The store manager left. He was high strung, and couldn’t handle the pressure that came with the long lines and ringing phones that were retail. Often I would end up stepping in to do his work when he couldn’t handle it. Because of this, I naturally expected to take his place. Back then, I considered running my own store to be the pinnacle of my career.

I was stunned and even a little angry when Nina walked in to take charge. The President of the company told me about her in glowing terms while I hid my disappointment. She had just moved from Boston, where she had been managing stores for a local chain. He hired her almost immediately, unsure of what she would do for the organization, but sure she would be an asset.

Disgruntled as I was, I sucked it up. I was a good soldier. Besides, Nina and I hit it off almost immediately. Looking back on it, it was probably a conscious decision on her part to win me over. I had the respect of the staff, I understood how the organization ran (important for someone with no experience in the company) and I understood the organization’s culture and personalities. I was an asset.

Nina was not your typical bookstore manager. She wasn’t some guy with a ponytail and three useless masters’ degrees who had never taken a business course. She had once been high up the ladder at a Manhattan-based manufacturing company. Her job, she told me once, was to take the blame when things went wrong. They must have gone wrong often, because the job burned her out. So she settled into the life of a bookstore manager, using her skills to make them run more efficiently and profitably. This background gave her a unique perspective. She understood that as important as her job was to her, there were other things in life. No matter the situation, she took it in stride.

Not everyone shared my admiration. Nina could come off cold to those looking for a manager who was more touchy-feely. She didn’t become too friendly with her staff. She spoke in a tone reminiscent of an East Coast blue blood. Her look was reminiscent of a commissar in Stalin’s Russia – her dark hair pulled back, rarely a smile, almost always wearing black (often, she’d come in covered in blond hair from her dog). She was no-nonsense in her approach. She didn’t mince words. You always knew where you stood with her. She didn’t suffer fools lightly.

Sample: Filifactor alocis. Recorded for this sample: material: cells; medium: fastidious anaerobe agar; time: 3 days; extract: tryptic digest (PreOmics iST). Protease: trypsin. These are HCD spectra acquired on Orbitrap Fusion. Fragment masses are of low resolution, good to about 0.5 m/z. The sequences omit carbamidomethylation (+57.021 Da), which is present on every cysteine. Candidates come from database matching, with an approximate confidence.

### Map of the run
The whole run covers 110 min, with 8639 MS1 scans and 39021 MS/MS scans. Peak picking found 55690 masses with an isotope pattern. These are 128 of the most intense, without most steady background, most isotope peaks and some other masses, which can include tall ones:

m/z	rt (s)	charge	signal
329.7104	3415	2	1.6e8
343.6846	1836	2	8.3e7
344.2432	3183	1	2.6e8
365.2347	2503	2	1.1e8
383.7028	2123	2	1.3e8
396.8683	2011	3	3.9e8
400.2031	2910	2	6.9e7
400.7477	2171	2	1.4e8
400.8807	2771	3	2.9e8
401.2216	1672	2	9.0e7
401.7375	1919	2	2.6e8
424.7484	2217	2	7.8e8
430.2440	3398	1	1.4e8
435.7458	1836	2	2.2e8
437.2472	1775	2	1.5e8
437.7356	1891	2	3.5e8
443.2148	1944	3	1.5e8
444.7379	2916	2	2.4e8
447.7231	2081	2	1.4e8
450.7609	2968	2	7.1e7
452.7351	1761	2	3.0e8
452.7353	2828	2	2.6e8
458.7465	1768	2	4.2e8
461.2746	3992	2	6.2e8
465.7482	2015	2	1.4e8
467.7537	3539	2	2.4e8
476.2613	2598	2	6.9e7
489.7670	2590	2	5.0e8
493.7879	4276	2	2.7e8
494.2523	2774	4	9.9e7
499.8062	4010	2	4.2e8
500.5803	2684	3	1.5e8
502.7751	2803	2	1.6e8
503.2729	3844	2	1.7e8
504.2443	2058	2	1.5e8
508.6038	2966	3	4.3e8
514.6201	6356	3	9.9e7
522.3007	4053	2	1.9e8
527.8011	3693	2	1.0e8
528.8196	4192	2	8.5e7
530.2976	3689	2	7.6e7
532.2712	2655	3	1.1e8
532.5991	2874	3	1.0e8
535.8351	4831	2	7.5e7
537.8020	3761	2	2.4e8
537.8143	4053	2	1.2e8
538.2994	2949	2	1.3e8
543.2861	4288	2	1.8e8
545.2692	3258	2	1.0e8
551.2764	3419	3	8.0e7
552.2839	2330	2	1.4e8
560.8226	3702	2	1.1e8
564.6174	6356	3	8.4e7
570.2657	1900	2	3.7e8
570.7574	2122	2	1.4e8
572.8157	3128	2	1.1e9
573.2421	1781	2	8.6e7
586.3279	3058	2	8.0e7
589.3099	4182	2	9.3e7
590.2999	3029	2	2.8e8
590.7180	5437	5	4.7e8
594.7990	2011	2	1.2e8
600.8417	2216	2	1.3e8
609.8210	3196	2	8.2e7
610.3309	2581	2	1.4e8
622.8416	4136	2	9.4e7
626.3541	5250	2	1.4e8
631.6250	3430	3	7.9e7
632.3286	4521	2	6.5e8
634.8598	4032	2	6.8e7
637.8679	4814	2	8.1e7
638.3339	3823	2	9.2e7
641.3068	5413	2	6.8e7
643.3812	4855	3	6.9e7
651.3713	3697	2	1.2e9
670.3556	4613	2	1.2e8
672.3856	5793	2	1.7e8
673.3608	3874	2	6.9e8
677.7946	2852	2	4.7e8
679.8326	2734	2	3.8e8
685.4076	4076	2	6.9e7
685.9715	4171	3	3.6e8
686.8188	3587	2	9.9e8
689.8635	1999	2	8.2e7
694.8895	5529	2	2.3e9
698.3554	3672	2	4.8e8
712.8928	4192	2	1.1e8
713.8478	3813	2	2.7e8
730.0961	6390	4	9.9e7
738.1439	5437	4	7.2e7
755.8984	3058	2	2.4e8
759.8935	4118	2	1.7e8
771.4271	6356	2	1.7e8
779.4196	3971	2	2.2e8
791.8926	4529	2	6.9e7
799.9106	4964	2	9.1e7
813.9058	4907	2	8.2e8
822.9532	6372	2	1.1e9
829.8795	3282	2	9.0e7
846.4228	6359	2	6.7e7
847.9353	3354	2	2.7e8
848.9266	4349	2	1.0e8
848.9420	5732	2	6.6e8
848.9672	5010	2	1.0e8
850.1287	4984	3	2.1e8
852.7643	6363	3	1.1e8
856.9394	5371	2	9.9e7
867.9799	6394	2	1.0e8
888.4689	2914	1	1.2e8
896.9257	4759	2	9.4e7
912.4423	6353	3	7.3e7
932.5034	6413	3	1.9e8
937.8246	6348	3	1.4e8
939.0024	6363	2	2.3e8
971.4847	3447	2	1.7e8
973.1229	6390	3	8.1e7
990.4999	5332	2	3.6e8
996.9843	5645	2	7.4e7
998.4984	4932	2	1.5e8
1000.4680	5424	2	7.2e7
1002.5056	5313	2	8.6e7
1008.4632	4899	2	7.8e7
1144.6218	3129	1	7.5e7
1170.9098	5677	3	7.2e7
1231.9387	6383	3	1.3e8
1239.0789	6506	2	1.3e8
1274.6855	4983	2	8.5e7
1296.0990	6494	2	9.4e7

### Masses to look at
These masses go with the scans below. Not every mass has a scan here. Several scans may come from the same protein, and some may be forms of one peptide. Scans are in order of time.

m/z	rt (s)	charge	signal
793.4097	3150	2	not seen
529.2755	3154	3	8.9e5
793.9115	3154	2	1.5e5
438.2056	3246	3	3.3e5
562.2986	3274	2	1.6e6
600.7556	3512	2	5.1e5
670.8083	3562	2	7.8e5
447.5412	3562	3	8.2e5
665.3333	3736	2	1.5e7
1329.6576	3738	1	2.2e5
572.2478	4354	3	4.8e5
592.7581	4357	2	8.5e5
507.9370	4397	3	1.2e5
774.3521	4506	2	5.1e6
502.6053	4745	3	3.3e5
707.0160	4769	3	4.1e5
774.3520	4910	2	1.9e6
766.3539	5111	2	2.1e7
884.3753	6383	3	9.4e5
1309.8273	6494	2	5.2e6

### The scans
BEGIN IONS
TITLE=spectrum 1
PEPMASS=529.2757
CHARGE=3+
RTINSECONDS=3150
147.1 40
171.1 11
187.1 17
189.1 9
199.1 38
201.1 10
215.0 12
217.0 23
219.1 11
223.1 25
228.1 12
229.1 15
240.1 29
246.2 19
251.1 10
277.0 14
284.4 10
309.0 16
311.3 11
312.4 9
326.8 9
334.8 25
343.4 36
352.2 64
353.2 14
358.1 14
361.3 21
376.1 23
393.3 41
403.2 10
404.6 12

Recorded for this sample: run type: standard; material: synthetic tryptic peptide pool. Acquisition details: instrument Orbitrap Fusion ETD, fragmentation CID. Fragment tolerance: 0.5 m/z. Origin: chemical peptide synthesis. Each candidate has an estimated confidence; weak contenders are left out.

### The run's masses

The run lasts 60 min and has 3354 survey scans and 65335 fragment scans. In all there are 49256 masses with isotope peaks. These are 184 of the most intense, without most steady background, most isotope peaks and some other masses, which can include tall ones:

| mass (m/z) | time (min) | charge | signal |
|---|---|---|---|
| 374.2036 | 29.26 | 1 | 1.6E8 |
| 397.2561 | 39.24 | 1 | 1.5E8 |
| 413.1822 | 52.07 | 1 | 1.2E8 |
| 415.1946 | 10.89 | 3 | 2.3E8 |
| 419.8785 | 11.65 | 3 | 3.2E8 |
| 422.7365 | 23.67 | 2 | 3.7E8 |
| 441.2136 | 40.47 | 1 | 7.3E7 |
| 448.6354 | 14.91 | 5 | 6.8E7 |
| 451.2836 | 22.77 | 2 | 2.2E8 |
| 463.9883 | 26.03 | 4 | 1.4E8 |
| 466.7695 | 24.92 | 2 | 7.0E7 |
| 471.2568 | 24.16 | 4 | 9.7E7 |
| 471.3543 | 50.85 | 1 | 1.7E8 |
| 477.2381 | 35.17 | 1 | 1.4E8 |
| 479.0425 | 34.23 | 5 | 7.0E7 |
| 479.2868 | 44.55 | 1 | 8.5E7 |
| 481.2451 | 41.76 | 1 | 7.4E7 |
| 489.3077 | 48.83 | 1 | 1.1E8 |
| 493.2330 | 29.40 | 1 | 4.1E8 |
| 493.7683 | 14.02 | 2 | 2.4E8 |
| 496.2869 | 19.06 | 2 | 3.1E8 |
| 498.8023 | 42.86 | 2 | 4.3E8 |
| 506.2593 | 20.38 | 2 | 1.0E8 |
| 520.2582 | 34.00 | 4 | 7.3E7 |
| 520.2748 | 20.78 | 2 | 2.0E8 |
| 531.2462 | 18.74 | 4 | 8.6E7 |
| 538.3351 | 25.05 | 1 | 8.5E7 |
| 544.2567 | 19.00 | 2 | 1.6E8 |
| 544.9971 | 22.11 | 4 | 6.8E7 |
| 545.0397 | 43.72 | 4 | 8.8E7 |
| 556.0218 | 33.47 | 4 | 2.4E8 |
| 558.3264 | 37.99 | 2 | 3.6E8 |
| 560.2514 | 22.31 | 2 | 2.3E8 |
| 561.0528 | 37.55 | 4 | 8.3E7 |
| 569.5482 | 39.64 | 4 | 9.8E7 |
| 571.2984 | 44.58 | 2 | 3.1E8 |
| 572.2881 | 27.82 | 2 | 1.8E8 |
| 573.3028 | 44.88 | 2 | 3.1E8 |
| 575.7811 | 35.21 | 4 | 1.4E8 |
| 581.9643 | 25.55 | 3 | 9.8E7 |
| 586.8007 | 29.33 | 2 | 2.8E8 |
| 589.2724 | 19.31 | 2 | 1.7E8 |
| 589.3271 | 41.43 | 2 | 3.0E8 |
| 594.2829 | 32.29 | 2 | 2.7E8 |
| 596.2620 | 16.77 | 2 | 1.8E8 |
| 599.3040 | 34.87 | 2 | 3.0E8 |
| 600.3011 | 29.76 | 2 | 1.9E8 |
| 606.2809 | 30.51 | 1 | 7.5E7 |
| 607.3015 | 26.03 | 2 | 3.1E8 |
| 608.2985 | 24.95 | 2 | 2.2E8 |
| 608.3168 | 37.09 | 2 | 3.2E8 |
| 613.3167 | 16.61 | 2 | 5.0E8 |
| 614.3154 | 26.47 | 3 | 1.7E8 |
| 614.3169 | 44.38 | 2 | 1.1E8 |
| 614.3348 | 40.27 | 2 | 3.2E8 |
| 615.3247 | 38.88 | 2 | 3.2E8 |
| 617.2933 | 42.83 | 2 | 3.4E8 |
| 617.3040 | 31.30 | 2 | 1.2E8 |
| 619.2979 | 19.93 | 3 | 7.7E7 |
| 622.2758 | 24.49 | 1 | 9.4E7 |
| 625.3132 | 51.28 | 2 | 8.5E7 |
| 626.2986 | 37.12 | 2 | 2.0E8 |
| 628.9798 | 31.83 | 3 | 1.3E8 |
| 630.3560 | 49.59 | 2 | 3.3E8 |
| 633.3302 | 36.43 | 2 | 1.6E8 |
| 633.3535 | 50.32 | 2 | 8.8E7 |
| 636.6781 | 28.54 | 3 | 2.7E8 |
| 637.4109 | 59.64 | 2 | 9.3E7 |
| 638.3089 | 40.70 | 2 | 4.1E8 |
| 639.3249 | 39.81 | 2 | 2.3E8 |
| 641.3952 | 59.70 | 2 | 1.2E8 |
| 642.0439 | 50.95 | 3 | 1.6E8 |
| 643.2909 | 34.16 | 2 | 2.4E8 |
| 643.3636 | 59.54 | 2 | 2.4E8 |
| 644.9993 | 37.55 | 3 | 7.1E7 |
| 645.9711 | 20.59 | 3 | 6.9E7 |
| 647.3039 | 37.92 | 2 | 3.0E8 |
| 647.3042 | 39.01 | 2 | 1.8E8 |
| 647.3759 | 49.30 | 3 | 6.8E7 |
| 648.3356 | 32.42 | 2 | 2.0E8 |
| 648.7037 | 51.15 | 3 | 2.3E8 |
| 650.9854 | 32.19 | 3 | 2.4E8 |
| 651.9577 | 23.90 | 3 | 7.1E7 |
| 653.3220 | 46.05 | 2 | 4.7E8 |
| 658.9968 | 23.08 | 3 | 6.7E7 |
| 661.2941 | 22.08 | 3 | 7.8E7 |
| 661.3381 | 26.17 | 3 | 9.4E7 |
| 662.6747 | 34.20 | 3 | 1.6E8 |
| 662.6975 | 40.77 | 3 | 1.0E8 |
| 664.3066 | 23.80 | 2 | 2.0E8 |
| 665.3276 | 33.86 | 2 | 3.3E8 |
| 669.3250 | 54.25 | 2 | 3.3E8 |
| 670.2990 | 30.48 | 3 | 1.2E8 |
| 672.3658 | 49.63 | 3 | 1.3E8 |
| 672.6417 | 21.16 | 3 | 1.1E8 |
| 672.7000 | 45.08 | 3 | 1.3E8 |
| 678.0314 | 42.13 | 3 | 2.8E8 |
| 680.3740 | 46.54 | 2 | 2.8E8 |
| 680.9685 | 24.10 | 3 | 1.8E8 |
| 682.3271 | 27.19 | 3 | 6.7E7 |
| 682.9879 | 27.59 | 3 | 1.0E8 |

In those days, I was young, uncertain and insecure (I’m still all those things except young. But I hide them better nowadays). She showed faith in me. Provided me with the confidence that I had potential to do more, to be more. After we no longer worked together, we ended up talking on the phone often, sometimes meeting for lunch. I was a store manager with another chain by then. She often got upset with me that I hadn’t moved beyond bookstores yet. Not that there is anything wrong with being a bookstore manager. It was just that she knew I was under-challenged, and that there was more out there for me.

At the same time, she didn’t let me get away with much. I recall once showing up 15 minutes late to a meeting that included a lot of head honchos in the organization. The glare she gave me told me that she disapproved. Some years later, I told her I was dating someone with whom I worked. She shook her head, told me I should know better.

Okay, she wasn’t always right. I married that woman and it’s been 18 years of marriage. Still, it stung not to have her approval.

We lost contact over the years. It’s one of my many flaws. I am not good at staying in contact with people I do not regularly come into contact with. It takes a real effort for me to call or email someone in another state, another city.

The other day, I learned that Nina Pavlov had passed away.

I only know this because I searched her on the Web. You know how it is. You find yourself reminiscing about someone you haven’t seen in years, decide to do a keyword search or look the person up on Facebook. We’ve all done it. Usually, they are old girlfriends or boyfriends who we learn are now married with three kids. Or childhood friends who have gone on to become doctors or lawyers or ended up doing time for selling drugs.

Nina had very few entries. No Linkedin or Facebook page, The first one I came across was a record of her home in Chicago being put up for sale. The second was a donation made in her memory to PAWS Chicago. It could have been another Nina Pavlov, but it did list her husband, and she always loved dogs.

The third was an entry was from Old St. Patrick’s Church, a remembrance from November 4, 2012. But I couldn’t find any information as to the circumstances of her death. If the records I found were correct, she died October 11, 2011. She was only 62 Years Old.

Only now do I regret not keeping in touch.
When leaders are asked to mentor others – either through an official program at work, through a professional organization, or informally – they are often hesitant. They have never mentored before, they aren’t sure if they can provide their protégé any real value, they don’t know what to do or what to say. When asked, I usually, give them one piece of advice: Just be there.

Listen, share, advise if necessary. Encourage. Promote. Don’t judge. Be a role model.

All the things Nina was for me.

It isn’t hard. Yet it is vital for young people (and even some older people) moving up through a profession to have that mentor. Is there some cost benefit analysis that can be done to show this value? Unfortunately not. But I don’t know of anyone who is successful in their field – whether it be the arts, business, science, etc. – who didn’t have at least one person who helped them along the way.

When I am asked to take the time out to help some up-and-comer, I try to make time to do so. I recall how Nina helped me, and hope, in some small way, to measure up.